Financial year 2004 saw continued budgetary constraint and reform; management and senior staff changes; and departmental reorganization to reflect evolving circumstances.

Financial year 2004 saw continued budgetary constraint and reform; management and senior staff changes; and departmental reorganization to reflect evolving circumstances.

The IMF’s administrative budget for FY2004, which authorized total expenditures of $837.5 million, was underspent by $31.4 million, as the Fund continued to modernize its internal budgetary procedures, prioritized the allocation of resources, and retained a cap on the number of staff positions. Total capital spending was within the approved budget of $39.6 million. In October 2003, the Fund created a new internal committee to advise management on resource allocations for the FY2005 budget.

Management changes during the financial year included the resignation of Managing Director Horst Köhler in March 2004, following his acceptance of his nomination for the position of President of Germany. He was succeeded by Rodrigo de Rato in June 2004. Deputy Managing Director Eduardo Aninat left the Fund in June 2003 and Deputy Managing Director Shigemitsu Sugisaki retired in January 2004. They were succeeded by Agustín Carstens and Takatoshi Kato, respectively.

There were also a number of departmental changes. The European II Department, formed in 1992 to assist the Baltic countries, Russia, and other countries of the former Soviet Union with their transition to a market economy, was dissolved as the central and east European countries prepared to join the European Union. The countries formerly within the purview of this department were transferred to the European Department and the Middle East and Central Asia Department (formerly the Middle Eastern Department). In addition, the African Department was reorganized toward the end of the financial year to strengthen its capacity to support the low-income countries that fall under its responsibility.

Administrative and Capital Budgets

The IMF’s Administrative Budget, which covers the period from May 1 through April 30, provides funds for personnel costs, travel, and other recurrent expenses. It is approved by the IMF Executive Board on both a gross and a net basis. The gross budget includes expenditures that are funded from “reimbursements”—mainly external donor contributions for capacity building (technical assistance and training of member country officials) and a small amount of revenue from publications. The net budget is funded from the net income of IMF operations. The Executive Board sets limits on gross and net expenditures and a ceiling on full-time (both open-ended and limited-term) staff positions. The Executive Board also sets a three-year ceiling on expenditures for capital projects—building facilities, including regulatory-mandated and security-related upgrades, and information technology projects—starting in the forthcoming fiscal year.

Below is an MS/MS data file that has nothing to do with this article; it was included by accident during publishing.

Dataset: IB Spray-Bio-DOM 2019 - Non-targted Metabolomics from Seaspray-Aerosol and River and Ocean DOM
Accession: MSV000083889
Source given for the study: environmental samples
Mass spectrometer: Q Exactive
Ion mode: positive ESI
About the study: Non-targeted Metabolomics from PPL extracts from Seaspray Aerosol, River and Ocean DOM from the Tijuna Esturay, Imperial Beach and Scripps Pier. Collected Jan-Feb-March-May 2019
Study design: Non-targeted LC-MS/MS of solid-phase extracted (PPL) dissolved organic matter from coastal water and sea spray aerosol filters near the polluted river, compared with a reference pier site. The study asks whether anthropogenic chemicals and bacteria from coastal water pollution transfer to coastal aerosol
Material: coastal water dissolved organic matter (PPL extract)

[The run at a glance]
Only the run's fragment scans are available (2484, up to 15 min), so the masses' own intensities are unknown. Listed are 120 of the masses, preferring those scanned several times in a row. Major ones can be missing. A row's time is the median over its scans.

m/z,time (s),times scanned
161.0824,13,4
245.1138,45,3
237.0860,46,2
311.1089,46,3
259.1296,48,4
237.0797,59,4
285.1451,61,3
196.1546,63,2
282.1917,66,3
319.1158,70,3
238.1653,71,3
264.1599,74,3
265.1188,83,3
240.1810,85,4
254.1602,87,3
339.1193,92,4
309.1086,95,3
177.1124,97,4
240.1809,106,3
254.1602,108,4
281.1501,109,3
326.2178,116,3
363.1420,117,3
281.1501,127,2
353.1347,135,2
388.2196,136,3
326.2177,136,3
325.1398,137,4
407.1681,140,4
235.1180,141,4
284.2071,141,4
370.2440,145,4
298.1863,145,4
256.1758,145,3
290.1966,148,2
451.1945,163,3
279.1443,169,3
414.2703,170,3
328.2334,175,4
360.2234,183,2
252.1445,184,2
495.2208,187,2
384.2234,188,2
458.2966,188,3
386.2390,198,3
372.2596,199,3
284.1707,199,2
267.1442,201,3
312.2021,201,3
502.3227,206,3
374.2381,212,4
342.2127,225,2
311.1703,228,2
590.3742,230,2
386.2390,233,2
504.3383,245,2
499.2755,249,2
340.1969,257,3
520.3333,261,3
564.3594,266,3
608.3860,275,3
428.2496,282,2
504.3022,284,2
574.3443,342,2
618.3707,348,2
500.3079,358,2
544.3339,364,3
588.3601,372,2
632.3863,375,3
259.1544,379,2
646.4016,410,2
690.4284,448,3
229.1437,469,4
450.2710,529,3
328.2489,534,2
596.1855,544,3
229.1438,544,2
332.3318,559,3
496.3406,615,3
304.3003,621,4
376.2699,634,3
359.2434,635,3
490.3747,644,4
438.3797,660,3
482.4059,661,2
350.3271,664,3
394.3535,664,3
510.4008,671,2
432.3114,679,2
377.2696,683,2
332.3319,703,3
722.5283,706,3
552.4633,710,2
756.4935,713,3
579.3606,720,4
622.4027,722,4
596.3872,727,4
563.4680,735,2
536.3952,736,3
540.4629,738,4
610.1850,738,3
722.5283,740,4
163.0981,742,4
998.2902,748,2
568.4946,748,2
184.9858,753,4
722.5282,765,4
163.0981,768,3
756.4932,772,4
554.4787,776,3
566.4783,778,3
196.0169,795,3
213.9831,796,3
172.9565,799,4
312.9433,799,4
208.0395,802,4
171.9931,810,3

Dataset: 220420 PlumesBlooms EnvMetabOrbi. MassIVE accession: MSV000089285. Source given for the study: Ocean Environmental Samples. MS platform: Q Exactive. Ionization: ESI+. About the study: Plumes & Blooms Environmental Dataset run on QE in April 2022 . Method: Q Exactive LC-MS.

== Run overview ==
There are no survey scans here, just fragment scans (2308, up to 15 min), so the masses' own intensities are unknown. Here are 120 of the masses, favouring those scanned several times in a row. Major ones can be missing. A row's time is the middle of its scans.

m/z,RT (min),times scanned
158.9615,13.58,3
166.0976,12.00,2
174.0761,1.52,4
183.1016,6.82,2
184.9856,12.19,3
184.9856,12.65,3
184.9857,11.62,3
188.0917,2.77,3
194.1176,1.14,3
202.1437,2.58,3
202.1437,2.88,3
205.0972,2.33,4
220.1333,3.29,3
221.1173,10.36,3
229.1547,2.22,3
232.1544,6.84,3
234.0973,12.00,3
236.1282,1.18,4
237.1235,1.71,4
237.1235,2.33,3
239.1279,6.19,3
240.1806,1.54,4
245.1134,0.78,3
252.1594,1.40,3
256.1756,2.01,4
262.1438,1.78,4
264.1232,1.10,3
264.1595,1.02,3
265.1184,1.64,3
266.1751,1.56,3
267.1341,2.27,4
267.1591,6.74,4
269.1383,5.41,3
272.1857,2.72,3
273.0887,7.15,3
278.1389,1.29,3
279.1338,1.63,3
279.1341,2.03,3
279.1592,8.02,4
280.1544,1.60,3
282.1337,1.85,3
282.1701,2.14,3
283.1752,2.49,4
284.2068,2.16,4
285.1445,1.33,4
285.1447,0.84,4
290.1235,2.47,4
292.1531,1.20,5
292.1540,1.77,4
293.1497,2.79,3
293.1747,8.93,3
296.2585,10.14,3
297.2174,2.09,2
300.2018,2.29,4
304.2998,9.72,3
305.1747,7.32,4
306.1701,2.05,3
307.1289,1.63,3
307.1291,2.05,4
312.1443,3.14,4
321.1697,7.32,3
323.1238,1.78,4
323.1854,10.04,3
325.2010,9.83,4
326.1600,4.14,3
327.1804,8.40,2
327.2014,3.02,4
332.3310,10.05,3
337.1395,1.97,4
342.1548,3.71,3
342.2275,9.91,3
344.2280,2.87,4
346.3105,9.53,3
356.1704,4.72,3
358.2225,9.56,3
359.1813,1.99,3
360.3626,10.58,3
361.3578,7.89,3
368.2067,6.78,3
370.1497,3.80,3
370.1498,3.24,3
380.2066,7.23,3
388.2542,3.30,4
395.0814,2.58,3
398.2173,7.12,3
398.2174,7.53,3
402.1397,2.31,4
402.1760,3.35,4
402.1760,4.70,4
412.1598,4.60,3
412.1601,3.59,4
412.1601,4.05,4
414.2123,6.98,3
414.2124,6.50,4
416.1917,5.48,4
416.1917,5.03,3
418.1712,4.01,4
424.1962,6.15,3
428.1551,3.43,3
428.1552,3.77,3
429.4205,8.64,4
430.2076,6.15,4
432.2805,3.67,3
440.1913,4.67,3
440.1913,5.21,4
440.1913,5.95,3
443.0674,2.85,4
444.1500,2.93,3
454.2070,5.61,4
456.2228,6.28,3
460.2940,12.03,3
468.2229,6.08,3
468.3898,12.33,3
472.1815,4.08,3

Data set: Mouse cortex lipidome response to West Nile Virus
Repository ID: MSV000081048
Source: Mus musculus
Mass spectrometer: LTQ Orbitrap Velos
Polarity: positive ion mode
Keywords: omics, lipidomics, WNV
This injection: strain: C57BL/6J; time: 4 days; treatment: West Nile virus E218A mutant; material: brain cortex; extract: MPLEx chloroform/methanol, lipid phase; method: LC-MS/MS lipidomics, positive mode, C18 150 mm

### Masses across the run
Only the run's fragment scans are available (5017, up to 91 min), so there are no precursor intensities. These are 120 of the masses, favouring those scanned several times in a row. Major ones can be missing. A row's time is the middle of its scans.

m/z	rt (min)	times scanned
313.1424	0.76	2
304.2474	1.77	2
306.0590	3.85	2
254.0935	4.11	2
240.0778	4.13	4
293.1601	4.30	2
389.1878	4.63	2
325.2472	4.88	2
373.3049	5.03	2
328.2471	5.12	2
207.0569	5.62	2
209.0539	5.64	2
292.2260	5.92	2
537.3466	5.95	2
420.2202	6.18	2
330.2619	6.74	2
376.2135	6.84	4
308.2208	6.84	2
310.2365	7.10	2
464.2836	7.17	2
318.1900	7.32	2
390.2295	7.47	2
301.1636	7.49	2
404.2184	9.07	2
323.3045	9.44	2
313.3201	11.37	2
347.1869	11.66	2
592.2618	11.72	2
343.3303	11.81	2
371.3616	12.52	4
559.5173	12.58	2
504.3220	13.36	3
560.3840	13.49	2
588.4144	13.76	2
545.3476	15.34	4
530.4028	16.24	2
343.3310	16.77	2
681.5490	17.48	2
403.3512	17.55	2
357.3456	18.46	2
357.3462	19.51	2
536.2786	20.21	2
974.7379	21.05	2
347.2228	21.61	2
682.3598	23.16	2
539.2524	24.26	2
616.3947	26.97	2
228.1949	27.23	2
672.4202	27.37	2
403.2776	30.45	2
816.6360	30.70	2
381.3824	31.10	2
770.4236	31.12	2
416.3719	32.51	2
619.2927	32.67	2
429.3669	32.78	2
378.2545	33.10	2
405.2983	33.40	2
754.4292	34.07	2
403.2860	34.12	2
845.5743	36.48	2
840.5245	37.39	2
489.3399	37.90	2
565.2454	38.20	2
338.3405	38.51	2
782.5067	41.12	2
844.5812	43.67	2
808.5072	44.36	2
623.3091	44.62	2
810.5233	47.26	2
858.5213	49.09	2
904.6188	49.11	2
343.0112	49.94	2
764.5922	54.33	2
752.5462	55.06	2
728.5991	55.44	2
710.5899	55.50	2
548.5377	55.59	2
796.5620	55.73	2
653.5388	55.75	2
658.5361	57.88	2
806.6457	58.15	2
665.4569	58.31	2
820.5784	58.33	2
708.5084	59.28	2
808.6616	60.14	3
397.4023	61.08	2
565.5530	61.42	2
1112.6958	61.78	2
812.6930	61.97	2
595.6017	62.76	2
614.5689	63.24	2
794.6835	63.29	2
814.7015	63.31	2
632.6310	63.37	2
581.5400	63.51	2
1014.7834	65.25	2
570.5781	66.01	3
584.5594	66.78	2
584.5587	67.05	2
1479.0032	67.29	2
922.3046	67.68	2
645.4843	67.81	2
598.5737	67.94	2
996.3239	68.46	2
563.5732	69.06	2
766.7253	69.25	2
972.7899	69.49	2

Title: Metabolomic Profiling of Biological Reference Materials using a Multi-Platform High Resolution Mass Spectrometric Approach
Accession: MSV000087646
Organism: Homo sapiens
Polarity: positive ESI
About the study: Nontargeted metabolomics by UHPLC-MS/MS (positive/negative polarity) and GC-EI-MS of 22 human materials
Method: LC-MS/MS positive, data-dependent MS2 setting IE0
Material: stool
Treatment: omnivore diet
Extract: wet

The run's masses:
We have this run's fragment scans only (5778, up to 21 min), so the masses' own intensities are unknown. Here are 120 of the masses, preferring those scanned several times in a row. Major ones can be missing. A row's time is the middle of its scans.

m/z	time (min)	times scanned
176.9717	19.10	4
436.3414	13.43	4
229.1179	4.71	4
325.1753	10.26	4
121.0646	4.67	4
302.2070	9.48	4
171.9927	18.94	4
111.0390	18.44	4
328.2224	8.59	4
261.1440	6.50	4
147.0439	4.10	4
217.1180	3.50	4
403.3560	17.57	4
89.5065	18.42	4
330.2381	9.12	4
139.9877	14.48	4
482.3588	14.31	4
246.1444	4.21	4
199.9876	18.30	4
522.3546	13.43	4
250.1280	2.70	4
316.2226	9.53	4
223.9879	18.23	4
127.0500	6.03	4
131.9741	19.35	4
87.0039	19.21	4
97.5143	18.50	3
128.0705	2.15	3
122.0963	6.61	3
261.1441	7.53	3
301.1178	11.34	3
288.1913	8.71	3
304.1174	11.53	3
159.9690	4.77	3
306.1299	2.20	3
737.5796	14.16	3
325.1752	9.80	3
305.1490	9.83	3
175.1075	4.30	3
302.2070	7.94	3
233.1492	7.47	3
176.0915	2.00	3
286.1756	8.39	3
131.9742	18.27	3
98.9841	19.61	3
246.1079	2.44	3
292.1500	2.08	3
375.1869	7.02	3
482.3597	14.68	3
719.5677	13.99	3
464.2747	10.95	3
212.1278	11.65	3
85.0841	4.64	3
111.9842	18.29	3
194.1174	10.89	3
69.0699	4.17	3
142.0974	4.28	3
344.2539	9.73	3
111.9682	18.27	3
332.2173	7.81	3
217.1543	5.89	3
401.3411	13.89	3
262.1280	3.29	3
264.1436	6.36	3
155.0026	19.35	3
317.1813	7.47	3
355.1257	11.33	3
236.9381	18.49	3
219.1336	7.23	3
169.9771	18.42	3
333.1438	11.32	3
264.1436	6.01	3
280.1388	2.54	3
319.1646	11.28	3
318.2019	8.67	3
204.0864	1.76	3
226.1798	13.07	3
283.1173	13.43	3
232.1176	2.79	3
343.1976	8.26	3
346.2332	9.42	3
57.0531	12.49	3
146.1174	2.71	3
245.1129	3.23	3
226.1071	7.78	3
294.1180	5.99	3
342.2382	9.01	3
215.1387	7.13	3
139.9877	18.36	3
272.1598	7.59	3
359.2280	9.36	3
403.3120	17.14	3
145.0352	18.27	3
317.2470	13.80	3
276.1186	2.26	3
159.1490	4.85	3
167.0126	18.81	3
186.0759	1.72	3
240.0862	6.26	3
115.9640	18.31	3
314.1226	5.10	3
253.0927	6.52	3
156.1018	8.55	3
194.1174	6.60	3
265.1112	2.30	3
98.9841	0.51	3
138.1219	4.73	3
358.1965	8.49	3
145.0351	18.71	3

Budget Reforms

Following an external review in 2001, the IMF is in the process of modernizing its internal budgetary procedures and practices with a view to adopting, to the extent practical and appropriate for the institution, an output-focused budget system along the lines of those that have evolved in the public sector of many industrial countries.

Consistent with this objective, the IMF has shifted to dollar budgeting, while retaining a limit on the number of staff positions; created a top-down dollar limit on the size of the Administrative Budget; reintroduced a medium-term expenditure framework; required the preparation of departmental business plans for the delivery of services, both to member countries and to other departments; developed a revised output and activity structure, to classify Fund departments’ services; revised the internal accounts structure to facilitate budget management at the departmental level; provided to the Executive Board information on the full costs of new policy initiatives and financing proposals as appropriate; and revamped the capital budget procedures to bring them into line with standard practices.

In FY2004, along with the consolidation of the above reforms, additional changes focused on better prioritizing the allocation of resources, improving the costing of activities, and developing performance indicators. In October 2003, the internal Committee on Budget Priorities (CBP) was created to advise management on resource allocations for the FY2005 budget. In considering the broad allocation of resources to outputs, the CBP took into account the likely costs of new or expanded policies; anticipated pressures from program or other intensive country work; projected demands for other primary outputs, including work on technical assistance, research, standards and codes, and external training; existing pressures on IMF staff or other resources; and the scope for reducing or streamlining existing activities. Essential groundwork has also been done to improve cost allocation by developing better measures and apportionment of overheads. A task force on performance indicators recommended that the Fund develop a system of standards, emphasizing that, to be successful, the system should be developed with adequate time, ownership, and resources to support it.